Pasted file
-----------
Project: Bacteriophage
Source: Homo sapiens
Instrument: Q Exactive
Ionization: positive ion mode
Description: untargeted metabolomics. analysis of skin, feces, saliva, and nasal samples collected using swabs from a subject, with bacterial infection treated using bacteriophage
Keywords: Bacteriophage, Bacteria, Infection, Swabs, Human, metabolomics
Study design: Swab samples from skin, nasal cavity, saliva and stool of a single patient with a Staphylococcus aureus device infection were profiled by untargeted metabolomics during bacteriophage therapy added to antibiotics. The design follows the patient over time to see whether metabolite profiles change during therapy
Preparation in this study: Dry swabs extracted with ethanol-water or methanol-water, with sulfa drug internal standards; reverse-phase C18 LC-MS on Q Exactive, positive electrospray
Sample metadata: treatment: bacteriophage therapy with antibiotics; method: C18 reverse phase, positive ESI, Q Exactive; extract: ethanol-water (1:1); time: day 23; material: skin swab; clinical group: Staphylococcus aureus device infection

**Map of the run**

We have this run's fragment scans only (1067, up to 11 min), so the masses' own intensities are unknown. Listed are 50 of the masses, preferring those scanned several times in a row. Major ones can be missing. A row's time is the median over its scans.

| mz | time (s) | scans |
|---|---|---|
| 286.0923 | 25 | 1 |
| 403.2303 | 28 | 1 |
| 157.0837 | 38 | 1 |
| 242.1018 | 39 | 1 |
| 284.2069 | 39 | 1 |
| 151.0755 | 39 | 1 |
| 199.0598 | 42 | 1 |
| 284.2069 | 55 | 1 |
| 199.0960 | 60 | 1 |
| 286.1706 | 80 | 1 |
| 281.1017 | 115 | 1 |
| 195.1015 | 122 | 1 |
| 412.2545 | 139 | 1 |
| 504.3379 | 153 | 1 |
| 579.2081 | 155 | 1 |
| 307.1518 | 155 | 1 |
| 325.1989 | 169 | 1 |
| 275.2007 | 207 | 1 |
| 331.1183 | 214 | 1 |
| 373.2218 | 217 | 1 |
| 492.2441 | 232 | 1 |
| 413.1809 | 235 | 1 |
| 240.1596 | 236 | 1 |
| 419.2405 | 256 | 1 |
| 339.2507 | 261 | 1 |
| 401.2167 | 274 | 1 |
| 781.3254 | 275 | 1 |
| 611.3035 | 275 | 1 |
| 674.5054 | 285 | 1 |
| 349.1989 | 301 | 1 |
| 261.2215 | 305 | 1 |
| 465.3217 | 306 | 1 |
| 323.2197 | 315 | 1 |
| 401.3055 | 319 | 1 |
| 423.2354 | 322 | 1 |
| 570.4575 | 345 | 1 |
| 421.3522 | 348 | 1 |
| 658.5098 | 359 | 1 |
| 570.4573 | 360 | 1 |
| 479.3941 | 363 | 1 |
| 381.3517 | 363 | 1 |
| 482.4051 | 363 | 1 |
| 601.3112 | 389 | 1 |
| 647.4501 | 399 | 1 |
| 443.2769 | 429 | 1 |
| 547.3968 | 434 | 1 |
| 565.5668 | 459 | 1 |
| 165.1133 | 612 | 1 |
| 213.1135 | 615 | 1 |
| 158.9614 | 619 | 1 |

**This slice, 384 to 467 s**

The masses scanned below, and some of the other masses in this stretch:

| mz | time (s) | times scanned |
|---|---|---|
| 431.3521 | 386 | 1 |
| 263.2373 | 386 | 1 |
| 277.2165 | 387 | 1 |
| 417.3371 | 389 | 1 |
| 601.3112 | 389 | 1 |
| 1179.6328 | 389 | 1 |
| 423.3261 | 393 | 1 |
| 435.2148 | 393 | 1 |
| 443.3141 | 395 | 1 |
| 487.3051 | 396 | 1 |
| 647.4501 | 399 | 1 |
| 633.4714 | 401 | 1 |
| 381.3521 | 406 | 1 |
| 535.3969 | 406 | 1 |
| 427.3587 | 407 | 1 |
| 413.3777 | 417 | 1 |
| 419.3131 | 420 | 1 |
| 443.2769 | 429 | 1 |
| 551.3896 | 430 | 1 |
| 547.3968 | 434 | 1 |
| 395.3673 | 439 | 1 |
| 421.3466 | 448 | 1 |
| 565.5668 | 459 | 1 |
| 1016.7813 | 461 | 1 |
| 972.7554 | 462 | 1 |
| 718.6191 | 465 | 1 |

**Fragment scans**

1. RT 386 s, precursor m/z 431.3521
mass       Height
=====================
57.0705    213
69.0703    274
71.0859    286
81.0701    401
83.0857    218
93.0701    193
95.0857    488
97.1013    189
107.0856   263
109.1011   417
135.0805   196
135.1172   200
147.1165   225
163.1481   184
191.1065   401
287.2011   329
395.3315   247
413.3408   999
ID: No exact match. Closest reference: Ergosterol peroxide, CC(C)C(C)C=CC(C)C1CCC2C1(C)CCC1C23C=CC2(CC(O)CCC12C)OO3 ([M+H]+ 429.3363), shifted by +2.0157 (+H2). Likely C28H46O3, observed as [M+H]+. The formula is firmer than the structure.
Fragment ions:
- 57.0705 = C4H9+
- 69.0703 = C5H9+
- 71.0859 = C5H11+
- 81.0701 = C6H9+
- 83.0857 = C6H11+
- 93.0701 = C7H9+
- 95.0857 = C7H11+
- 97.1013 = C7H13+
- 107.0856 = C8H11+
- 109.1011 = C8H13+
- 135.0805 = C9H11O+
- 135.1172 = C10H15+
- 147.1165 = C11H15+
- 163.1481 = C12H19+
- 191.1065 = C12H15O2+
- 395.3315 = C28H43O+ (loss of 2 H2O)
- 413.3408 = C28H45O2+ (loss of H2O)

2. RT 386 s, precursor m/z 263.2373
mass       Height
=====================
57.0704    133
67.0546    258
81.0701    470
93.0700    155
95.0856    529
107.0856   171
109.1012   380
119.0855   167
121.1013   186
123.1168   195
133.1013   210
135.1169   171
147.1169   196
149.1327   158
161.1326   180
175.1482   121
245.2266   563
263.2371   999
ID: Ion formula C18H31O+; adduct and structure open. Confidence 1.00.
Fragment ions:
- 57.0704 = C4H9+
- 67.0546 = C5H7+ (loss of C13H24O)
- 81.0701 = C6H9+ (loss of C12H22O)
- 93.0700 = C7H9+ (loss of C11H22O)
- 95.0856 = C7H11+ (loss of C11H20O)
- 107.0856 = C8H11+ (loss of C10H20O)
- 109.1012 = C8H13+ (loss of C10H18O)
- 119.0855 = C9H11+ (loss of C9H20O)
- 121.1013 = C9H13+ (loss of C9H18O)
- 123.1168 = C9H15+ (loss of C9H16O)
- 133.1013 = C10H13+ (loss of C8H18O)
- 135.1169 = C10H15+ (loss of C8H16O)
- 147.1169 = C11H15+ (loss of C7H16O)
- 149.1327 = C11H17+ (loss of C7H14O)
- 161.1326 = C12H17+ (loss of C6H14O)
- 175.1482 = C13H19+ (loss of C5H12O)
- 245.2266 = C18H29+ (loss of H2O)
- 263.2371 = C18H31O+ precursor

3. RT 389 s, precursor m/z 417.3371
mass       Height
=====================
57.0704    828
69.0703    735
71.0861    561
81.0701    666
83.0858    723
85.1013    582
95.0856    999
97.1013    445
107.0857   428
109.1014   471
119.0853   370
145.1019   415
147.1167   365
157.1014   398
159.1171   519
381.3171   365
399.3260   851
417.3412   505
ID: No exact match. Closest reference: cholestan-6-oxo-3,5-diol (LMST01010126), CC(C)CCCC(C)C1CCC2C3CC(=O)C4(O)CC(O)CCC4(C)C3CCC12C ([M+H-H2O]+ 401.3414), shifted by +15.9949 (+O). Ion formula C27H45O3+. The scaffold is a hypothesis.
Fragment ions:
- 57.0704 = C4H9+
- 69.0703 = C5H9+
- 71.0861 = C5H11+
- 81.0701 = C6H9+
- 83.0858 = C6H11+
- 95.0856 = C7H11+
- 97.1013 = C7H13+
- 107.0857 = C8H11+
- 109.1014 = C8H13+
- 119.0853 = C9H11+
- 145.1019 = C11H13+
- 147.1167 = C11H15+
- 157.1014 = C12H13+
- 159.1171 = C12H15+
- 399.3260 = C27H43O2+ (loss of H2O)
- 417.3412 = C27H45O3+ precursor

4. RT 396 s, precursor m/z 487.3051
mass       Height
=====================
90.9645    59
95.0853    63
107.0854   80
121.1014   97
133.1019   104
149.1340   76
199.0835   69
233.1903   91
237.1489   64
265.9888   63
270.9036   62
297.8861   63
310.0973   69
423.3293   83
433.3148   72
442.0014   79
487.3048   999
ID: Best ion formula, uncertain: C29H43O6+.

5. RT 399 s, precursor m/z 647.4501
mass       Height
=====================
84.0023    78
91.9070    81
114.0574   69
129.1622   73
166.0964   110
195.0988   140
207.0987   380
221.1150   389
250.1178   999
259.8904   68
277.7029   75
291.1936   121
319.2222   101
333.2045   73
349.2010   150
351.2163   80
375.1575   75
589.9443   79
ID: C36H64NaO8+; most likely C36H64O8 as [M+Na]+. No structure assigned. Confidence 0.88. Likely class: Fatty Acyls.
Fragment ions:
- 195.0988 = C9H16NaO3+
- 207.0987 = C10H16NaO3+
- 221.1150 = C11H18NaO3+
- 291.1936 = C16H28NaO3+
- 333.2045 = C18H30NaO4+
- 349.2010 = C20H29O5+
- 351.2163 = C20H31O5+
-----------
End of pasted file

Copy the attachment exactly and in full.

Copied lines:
Project: Bacteriophage
Source: Homo sapiens
Instrument: Q Exactive
Ionization: positive ion mode
Description: untargeted metabolomics. analysis of skin, feces, saliva, and nasal samples collected using swabs from a subject, with bacterial infection treated using bacteriophage
Keywords: Bacteriophage, Bacteria, Infection, Swabs, Human, metabolomics
Study design: Swab samples from skin, nasal cavity, saliva and stool of a single patient with a Staphylococcus aureus device infection were profiled by untargeted metabolomics during bacteriophage therapy added to antibiotics. The design follows the patient over time to see whether metabolite profiles change during therapy
Preparation in this study: Dry swabs extracted with ethanol-water or methanol-water, with sulfa drug internal standards; reverse-phase C18 LC-MS on Q Exactive, positive electrospray
Sample metadata: treatment: bacteriophage therapy with antibiotics; method: C18 reverse phase, positive ESI, Q Exactive; extract: ethanol-water (1:1); time: day 23; material: skin swab; clinical group: Staphylococcus aureus device infection

**Map of the run**

We have this run's fragment scans only (1067, up to 11 min), so the masses' own intensities are unknown. Listed are 50 of the masses, preferring those scanned several times in a row. Major ones can be missing. A row's time is the median over its scans.

| mz | time (s) | scans |
|---|---|---|
| 286.0923 | 25 | 1 |
| 403.2303 | 28 | 1 |
| 157.0837 | 38 | 1 |
| 242.1018 | 39 | 1 |
| 284.2069 | 39 | 1 |
| 151.0755 | 39 | 1 |
| 199.0598 | 42 | 1 |
| 284.2069 | 55 | 1 |
| 199.0960 | 60 | 1 |
| 286.1706 | 80 | 1 |
| 281.1017 | 115 | 1 |
| 195.1015 | 122 | 1 |
| 412.2545 | 139 | 1 |
| 504.3379 | 153 | 1 |
| 579.2081 | 155 | 1 |
| 307.1518 | 155 | 1 |
| 325.1989 | 169 | 1 |
| 275.2007 | 207 | 1 |
| 331.1183 | 214 | 1 |
| 373.2218 | 217 | 1 |
| 492.2441 | 232 | 1 |
| 413.1809 | 235 | 1 |
| 240.1596 | 236 | 1 |
| 419.2405 | 256 | 1 |
| 339.2507 | 261 | 1 |
| 401.2167 | 274 | 1 |
| 781.3254 | 275 | 1 |
| 611.3035 | 275 | 1 |
| 674.5054 | 285 | 1 |
| 349.1989 | 301 | 1 |
| 261.2215 | 305 | 1 |
| 465.3217 | 306 | 1 |
| 323.2197 | 315 | 1 |
| 401.3055 | 319 | 1 |
| 423.2354 | 322 | 1 |
| 570.4575 | 345 | 1 |
| 421.3522 | 348 | 1 |
| 658.5098 | 359 | 1 |
| 570.4573 | 360 | 1 |
| 479.3941 | 363 | 1 |
| 381.3517 | 363 | 1 |
| 482.4051 | 363 | 1 |
| 601.3112 | 389 | 1 |
| 647.4501 | 399 | 1 |
| 443.2769 | 429 | 1 |
| 547.3968 | 434 | 1 |
| 565.5668 | 459 | 1 |
| 165.1133 | 612 | 1 |
| 213.1135 | 615 | 1 |
| 158.9614 | 619 | 1 |

**This slice, 384 to 467 s**

The masses scanned below, and some of the other masses in this stretch:

| mz | time (s) | times scanned |
|---|---|---|
| 431.3521 | 386 | 1 |
| 263.2373 | 386 | 1 |
| 277.2165 | 387 | 1 |
| 417.3371 | 389 | 1 |
| 601.3112 | 389 | 1 |
| 1179.6328 | 389 | 1 |
| 423.3261 | 393 | 1 |
| 435.2148 | 393 | 1 |
| 443.3141 | 395 | 1 |
| 487.3051 | 396 | 1 |
| 647.4501 | 399 | 1 |
| 633.4714 | 401 | 1 |
| 381.3521 | 406 | 1 |
| 535.3969 | 406 | 1 |
| 427.3587 | 407 | 1 |
| 413.3777 | 417 | 1 |
| 419.3131 | 420 | 1 |
| 443.2769 | 429 | 1 |
| 551.3896 | 430 | 1 |
| 547.3968 | 434 | 1 |
| 395.3673 | 439 | 1 |
| 421.3466 | 448 | 1 |
| 565.5668 | 459 | 1 |
| 1016.7813 | 461 | 1 |
| 972.7554 | 462 | 1 |
| 718.6191 | 465 | 1 |

**Fragment scans**

1. RT 386 s, precursor m/z 431.3521
mass       Height
=====================
57.0705    213
69.0703    274
71.0859    286
81.0701    401
83.0857    218
93.0701    193
95.0857    488
97.1013    189
107.0856   263
109.1011   417
135.0805   196
135.1172   200
147.1165   225
163.1481   184
191.1065   401
287.2011   329
395.3315   247
413.3408   999
ID: No exact match. Closest reference: Ergosterol peroxide, CC(C)C(C)C=CC(C)C1CCC2C1(C)CCC1C23C=CC2(CC(O)CCC12C)OO3 ([M+H]+ 429.3363), shifted by +2.0157 (+H2). Likely C28H46O3, observed as [M+H]+. The formula is firmer than the structure.
Fragment ions:
- 57.0705 = C4H9+
- 69.0703 = C5H9+
- 71.0859 = C5H11+
- 81.0701 = C6H9+
- 83.0857 = C6H11+
- 93.0701 = C7H9+
- 95.0857 = C7H11+
- 97.1013 = C7H13+
- 107.0856 = C8H11+
- 109.1011 = C8H13+
- 135.0805 = C9H11O+
- 135.1172 = C10H15+
- 147.1165 = C11H15+
- 163.1481 = C12H19+
- 191.1065 = C12H15O2+
- 395.3315 = C28H43O+ (loss of 2 H2O)
- 413.3408 = C28H45O2+ (loss of H2O)

2. RT 386 s, precursor m/z 263.2373
mass       Height
=====================
57.0704    133
67.0546    258
81.0701    470
93.0700    155
95.0856    529
107.0856   171
109.1012   380
119.0855   167
121.1013   186
123.1168   195
133.1013   210
135.1169   171
147.1169   196
149.1327   158
161.1326   180
175.1482   121
245.2266   563
263.2371   999
ID: Ion formula C18H31O+; adduct and structure open. Confidence 1.00.
Fragment ions:
- 57.0704 = C4H9+
- 67.0546 = C5H7+ (loss of C13H24O)
- 81.0701 = C6H9+ (loss of C12H22O)
- 93.0700 = C7H9+ (loss of C11H22O)
- 95.0856 = C7H11+ (loss of C11H20O)
- 107.0856 = C8H11+ (loss of C10H20O)
- 109.1012 = C8H13+ (loss of C10H18O)
- 119.0855 = C9H11+ (loss of C9H20O)
- 121.1013 = C9H13+ (loss of C9H18O)
- 123.1168 = C9H15+ (loss of C9H16O)
- 133.1013 = C10H13+ (loss of C8H18O)
- 135.1169 = C10H15+ (loss of C8H16O)
- 147.1169 = C11H15+ (loss of C7H16O)
- 149.1327 = C11H17+ (loss of C7H14O)
- 161.1326 = C12H17+ (loss of C6H14O)
- 175.1482 = C13H19+ (loss of C5H12O)
- 245.2266 = C18H29+ (loss of H2O)
- 263.2371 = C18H31O+ precursor

3. RT 389 s, precursor m/z 417.3371
mass       Height
=====================
57.0704    828
69.0703    735
71.0861    561
81.0701    666
83.0858    723
85.1013    582
95.0856    999
97.1013    445
107.0857   428
109.1014   471
119.0853   370
145.1019   415
147.1167   365
157.1014   398
159.1171   519
381.3171   365
399.3260   851
417.3412   505
ID: No exact match. Closest reference: cholestan-6-oxo-3,5-diol (LMST01010126), CC(C)CCCC(C)C1CCC2C3CC(=O)C4(O)CC(O)CCC4(C)C3CCC12C ([M+H-H2O]+ 401.3414), shifted by +15.9949 (+O). Ion formula C27H45O3+. The scaffold is a hypothesis.
Fragment ions:
- 57.0704 = C4H9+
- 69.0703 = C5H9+
- 71.0861 = C5H11+
- 81.0701 = C6H9+
- 83.0858 = C6H11+
- 95.0856 = C7H11+
- 97.1013 = C7H13+
- 107.0857 = C8H11+
- 109.1014 = C8H13+
- 119.0853 = C9H11+
- 145.1019 = C11H13+
- 147.1167 = C11H15+
- 157.1014 = C12H13+
- 159.1171 = C12H15+
- 399.3260 = C27H43O2+ (loss of H2O)
- 417.3412 = C27H45O3+ precursor

4. RT 396 s, precursor m/z 487.3051
mass       Height
=====================
90.9645    59
95.0853    63
107.0854   80
121.1014   97
133.1019   104
149.1340   76
199.0835   69
233.1903   91
237.1489   64
265.9888   63
270.9036   62
297.8861   63
310.0973   69
423.3293   83
433.3148   72
442.0014   79
487.3048   999
ID: Best ion formula, uncertain: C29H43O6+.

5. RT 399 s, precursor m/z 647.4501
mass       Height
=====================
84.0023    78
91.9070    81
114.0574   69
129.1622   73
166.0964   110
195.0988   140
207.0987   380
221.1150   389
250.1178   999
259.8904   68
277.7029   75
291.1936   121
319.2222   101
333.2045   73
349.2010   150
351.2163   80
375.1575   75
589.9443   79
ID: C36H64NaO8+; most likely C36H64O8 as [M+Na]+. No structure assigned. Confidence 0.88. Likely class: Fatty Acyls.
Fragment ions:
- 195.0988 = C9H16NaO3+
- 207.0987 = C10H16NaO3+
- 221.1150 = C11H18NaO3+
- 291.1936 = C16H28NaO3+
- 333.2045 = C18H30NaO4+
- 349.2010 = C20H29O5+
- 351.2163 = C20H31O5+